More than half of passengers have felt unsafe as a result of their drivers’ actions, according to research from Aviva.
A study of more than 2,000 adults found that 53% of passengers had felt unsafe while being driven, with younger passengers feeling most on edge. The proportion of panicky passengers rises to six out of 10 for those aged 16-34.
The research was carried out as part of the insurer’s ongoing mission to help make Britain’s roads safer. Aviva recently unveiled a TV advert featuring former Formula One driver David Coulthard as a rogue taxi driver, shocking passengers with his poor driving habits.
The most likely culprits to make passengers nervous are spouses or partners, with 21% of anxious travellers pointing the finger at their other halves. Women are considerably more likely to complain about their partner (26%) than men (16%). And in general, people are more likely to say they’ve been scared when being driven by male drivers than female motorists. Male friends are more likely to worry their passengers than female friends (19% vs 9%), and dad drivers are marginally more likely to make passengers nervous than mums (9% vs 8%).
‘Driving too fast’ was by far the most common reason passengers gave for feeling unsafe in a motor vehicle (61%), twice as likely as the second and third causes for concern – that the driver was driving aggressively (31%) or the motorist didn’t seem to be concentrating (30%). However, it would appear that people didn’t always feel able to confront their driver when they felt unsafe. Of the passengers who felt uneasy on the move, more than a quarter (26%) didn’t tell their driver. This was because more than a third (35%) didn’t want to upset their driver, 29% thought the motorist might think they were over-reacting, and 22% were relying on the driver to get them to their destination.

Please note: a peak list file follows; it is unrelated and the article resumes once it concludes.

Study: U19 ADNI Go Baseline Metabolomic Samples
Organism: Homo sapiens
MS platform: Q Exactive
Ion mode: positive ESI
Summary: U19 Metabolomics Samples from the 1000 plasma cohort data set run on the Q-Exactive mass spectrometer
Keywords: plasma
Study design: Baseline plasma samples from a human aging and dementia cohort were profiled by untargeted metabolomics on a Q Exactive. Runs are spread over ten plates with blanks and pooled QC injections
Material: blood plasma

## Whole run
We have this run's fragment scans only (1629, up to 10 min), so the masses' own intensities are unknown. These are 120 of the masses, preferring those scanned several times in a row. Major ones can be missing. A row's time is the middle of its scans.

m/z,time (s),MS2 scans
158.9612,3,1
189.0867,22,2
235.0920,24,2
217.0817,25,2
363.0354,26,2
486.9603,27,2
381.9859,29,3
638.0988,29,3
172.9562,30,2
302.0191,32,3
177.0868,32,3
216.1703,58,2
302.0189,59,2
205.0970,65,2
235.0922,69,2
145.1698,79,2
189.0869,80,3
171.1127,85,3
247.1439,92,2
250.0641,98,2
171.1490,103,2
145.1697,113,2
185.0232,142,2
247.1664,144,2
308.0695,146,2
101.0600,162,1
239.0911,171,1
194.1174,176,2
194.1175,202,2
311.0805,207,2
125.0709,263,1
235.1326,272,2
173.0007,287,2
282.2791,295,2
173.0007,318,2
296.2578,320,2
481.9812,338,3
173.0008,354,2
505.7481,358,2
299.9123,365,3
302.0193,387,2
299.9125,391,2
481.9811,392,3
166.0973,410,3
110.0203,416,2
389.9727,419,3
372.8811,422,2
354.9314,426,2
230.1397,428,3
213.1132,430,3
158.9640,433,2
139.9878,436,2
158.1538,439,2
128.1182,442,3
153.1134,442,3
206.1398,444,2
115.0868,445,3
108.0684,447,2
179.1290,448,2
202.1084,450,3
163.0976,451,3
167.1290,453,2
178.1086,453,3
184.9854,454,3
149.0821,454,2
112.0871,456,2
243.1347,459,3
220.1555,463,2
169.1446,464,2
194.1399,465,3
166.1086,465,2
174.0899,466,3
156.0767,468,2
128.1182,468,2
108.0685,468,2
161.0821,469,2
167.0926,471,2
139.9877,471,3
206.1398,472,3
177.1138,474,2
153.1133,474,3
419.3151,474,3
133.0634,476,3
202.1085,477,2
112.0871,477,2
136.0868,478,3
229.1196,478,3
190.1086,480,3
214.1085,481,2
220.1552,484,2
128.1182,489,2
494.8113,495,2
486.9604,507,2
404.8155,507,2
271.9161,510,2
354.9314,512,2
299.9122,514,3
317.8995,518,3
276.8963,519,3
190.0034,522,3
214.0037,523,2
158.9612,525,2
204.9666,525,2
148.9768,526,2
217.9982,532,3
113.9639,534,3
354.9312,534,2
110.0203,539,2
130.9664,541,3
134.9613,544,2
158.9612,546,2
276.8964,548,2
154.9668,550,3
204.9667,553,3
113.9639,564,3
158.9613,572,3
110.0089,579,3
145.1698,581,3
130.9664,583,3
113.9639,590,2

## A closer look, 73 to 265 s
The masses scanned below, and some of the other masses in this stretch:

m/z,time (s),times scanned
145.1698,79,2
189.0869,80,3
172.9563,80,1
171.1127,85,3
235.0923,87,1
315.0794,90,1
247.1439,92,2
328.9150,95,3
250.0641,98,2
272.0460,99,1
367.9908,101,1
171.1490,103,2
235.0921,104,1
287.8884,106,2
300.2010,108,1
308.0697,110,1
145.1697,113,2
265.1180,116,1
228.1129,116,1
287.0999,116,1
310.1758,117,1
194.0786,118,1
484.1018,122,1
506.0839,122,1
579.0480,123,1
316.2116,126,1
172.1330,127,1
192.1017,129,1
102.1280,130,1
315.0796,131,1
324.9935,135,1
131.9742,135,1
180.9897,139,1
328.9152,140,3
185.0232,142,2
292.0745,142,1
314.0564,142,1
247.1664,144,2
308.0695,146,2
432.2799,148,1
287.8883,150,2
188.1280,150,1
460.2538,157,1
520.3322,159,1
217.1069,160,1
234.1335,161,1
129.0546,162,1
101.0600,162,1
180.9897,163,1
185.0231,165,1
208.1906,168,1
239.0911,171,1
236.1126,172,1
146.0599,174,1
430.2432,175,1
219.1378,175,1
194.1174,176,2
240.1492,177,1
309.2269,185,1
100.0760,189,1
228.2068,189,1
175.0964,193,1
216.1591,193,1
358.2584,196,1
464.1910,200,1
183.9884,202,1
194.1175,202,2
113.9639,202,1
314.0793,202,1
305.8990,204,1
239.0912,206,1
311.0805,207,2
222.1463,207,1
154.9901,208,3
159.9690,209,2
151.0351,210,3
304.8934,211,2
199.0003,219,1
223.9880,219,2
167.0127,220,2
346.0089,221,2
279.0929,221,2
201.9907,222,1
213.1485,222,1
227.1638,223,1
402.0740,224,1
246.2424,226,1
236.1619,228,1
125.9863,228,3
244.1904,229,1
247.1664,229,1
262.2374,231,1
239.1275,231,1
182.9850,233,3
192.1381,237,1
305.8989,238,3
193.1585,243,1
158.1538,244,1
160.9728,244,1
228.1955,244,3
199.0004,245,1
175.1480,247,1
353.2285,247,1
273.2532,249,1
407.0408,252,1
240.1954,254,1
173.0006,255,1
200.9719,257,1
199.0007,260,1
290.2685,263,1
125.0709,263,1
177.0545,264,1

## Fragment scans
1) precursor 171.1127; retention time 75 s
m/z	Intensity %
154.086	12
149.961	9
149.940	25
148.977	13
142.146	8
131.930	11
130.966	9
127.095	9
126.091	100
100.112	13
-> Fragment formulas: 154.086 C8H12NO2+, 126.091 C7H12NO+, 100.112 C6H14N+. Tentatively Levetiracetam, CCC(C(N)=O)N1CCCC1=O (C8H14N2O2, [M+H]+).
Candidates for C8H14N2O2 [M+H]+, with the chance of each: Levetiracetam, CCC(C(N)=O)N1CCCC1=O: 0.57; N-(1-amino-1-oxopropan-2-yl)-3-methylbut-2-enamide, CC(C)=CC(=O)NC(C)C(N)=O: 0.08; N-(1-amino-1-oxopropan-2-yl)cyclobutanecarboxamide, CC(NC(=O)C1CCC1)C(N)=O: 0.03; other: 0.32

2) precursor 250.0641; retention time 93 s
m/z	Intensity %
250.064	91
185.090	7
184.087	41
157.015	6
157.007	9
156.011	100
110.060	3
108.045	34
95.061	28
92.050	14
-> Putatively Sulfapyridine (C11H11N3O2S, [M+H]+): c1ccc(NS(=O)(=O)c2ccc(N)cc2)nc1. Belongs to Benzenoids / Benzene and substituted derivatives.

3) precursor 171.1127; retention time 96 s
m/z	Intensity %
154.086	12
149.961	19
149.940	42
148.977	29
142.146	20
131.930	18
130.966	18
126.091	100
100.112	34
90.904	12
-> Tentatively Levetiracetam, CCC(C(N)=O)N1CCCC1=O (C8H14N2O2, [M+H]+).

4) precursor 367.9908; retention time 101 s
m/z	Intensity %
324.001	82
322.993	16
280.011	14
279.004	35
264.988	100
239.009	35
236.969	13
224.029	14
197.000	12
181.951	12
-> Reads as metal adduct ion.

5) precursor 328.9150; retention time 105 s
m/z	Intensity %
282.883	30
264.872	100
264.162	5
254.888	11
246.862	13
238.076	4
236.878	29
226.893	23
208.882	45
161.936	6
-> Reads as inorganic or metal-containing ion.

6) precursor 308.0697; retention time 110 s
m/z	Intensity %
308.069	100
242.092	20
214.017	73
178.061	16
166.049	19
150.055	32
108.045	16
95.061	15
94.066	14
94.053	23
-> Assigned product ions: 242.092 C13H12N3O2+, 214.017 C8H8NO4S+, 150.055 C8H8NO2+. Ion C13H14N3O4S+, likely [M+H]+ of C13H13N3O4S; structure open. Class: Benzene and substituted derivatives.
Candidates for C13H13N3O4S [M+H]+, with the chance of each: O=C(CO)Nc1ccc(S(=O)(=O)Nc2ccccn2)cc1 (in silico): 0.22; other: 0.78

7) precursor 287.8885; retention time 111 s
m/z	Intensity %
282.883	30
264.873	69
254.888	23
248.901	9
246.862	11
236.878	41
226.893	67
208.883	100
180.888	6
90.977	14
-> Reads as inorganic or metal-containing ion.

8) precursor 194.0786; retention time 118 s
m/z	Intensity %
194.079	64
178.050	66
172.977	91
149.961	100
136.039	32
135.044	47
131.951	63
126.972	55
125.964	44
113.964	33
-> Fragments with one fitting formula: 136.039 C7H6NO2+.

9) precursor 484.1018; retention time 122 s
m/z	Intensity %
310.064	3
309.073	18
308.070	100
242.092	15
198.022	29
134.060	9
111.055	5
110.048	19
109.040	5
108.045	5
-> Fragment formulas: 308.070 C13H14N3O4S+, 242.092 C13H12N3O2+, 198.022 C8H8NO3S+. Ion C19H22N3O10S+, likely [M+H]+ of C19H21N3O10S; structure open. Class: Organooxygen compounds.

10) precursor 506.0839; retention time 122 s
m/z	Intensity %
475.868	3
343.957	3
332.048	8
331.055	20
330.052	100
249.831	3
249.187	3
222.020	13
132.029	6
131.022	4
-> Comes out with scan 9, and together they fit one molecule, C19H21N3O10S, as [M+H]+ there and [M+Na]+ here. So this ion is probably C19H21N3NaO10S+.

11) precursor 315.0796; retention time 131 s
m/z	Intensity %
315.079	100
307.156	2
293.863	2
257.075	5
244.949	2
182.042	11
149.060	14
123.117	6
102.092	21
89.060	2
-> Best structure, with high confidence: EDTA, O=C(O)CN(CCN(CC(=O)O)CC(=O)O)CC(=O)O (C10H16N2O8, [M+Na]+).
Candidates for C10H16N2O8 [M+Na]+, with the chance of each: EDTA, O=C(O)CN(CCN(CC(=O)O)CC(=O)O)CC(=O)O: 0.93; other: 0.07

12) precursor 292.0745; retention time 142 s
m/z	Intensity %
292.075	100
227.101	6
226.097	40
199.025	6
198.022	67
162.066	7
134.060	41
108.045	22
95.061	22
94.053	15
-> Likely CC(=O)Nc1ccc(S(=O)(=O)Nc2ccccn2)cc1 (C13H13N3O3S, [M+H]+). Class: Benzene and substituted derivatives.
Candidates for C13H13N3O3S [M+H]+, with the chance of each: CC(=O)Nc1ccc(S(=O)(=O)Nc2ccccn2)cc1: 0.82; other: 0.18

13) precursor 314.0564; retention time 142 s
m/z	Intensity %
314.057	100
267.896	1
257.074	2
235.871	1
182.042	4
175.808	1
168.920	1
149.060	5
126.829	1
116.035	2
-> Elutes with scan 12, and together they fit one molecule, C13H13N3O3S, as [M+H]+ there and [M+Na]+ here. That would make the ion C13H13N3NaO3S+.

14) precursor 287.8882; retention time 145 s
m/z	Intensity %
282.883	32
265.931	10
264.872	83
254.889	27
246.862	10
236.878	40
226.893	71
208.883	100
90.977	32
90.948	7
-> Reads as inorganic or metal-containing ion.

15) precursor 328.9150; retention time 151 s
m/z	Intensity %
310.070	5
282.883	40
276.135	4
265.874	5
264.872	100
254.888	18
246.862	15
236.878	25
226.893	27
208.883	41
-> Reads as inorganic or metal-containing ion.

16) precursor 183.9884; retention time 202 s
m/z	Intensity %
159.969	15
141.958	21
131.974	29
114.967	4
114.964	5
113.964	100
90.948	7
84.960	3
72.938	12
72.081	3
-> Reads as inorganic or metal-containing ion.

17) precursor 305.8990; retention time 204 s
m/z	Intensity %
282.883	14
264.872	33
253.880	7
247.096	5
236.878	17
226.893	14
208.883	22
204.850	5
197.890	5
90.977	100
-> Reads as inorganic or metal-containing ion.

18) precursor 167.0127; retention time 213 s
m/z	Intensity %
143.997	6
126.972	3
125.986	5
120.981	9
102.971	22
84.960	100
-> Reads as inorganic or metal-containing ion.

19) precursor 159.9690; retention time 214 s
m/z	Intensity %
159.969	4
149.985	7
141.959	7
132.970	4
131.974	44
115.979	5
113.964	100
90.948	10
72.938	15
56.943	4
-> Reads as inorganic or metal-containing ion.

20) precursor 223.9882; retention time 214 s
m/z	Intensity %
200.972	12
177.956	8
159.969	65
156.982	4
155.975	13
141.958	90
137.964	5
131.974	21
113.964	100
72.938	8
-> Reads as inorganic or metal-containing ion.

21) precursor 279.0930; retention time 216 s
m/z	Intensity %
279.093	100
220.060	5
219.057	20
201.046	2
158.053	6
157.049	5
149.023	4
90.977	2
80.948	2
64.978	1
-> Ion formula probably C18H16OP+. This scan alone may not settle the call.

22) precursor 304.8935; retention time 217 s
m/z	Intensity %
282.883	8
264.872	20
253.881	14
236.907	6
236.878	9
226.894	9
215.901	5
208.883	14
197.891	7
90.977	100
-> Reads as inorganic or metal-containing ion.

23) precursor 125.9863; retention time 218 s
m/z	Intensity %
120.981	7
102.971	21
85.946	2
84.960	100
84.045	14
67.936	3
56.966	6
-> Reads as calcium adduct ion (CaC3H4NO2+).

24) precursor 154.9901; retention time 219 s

When people did challenge their driver, responses from the motorist were mixed. The most common reaction from drivers was to say that there was nothing wrong with their driving (36%) and 28% told the passenger that they should stop over-reacting. One in four passengers (25%) were told to stop being back-seat drivers, while 17% said their driver just ignored them. However, 25% said that their driver did drive more sensibly after they had confronted them and 22% said their ‘chauffeur’ had apologised. Worryingly though, nearly three quarters (72%) said they wouldn’t necessarily challenge their driver in the future if they felt unsafe.
Aviva’s Peter Markey says: “We’ve been on a mission to help make Britain’s roads safer for some time now and this latest research backs up what we already know – that most of us think we’re good drivers, but others may not necessarily agree. If a passenger feels uncomfortable we’d encourage them to have a polite word with their driver, just so they’re aware.”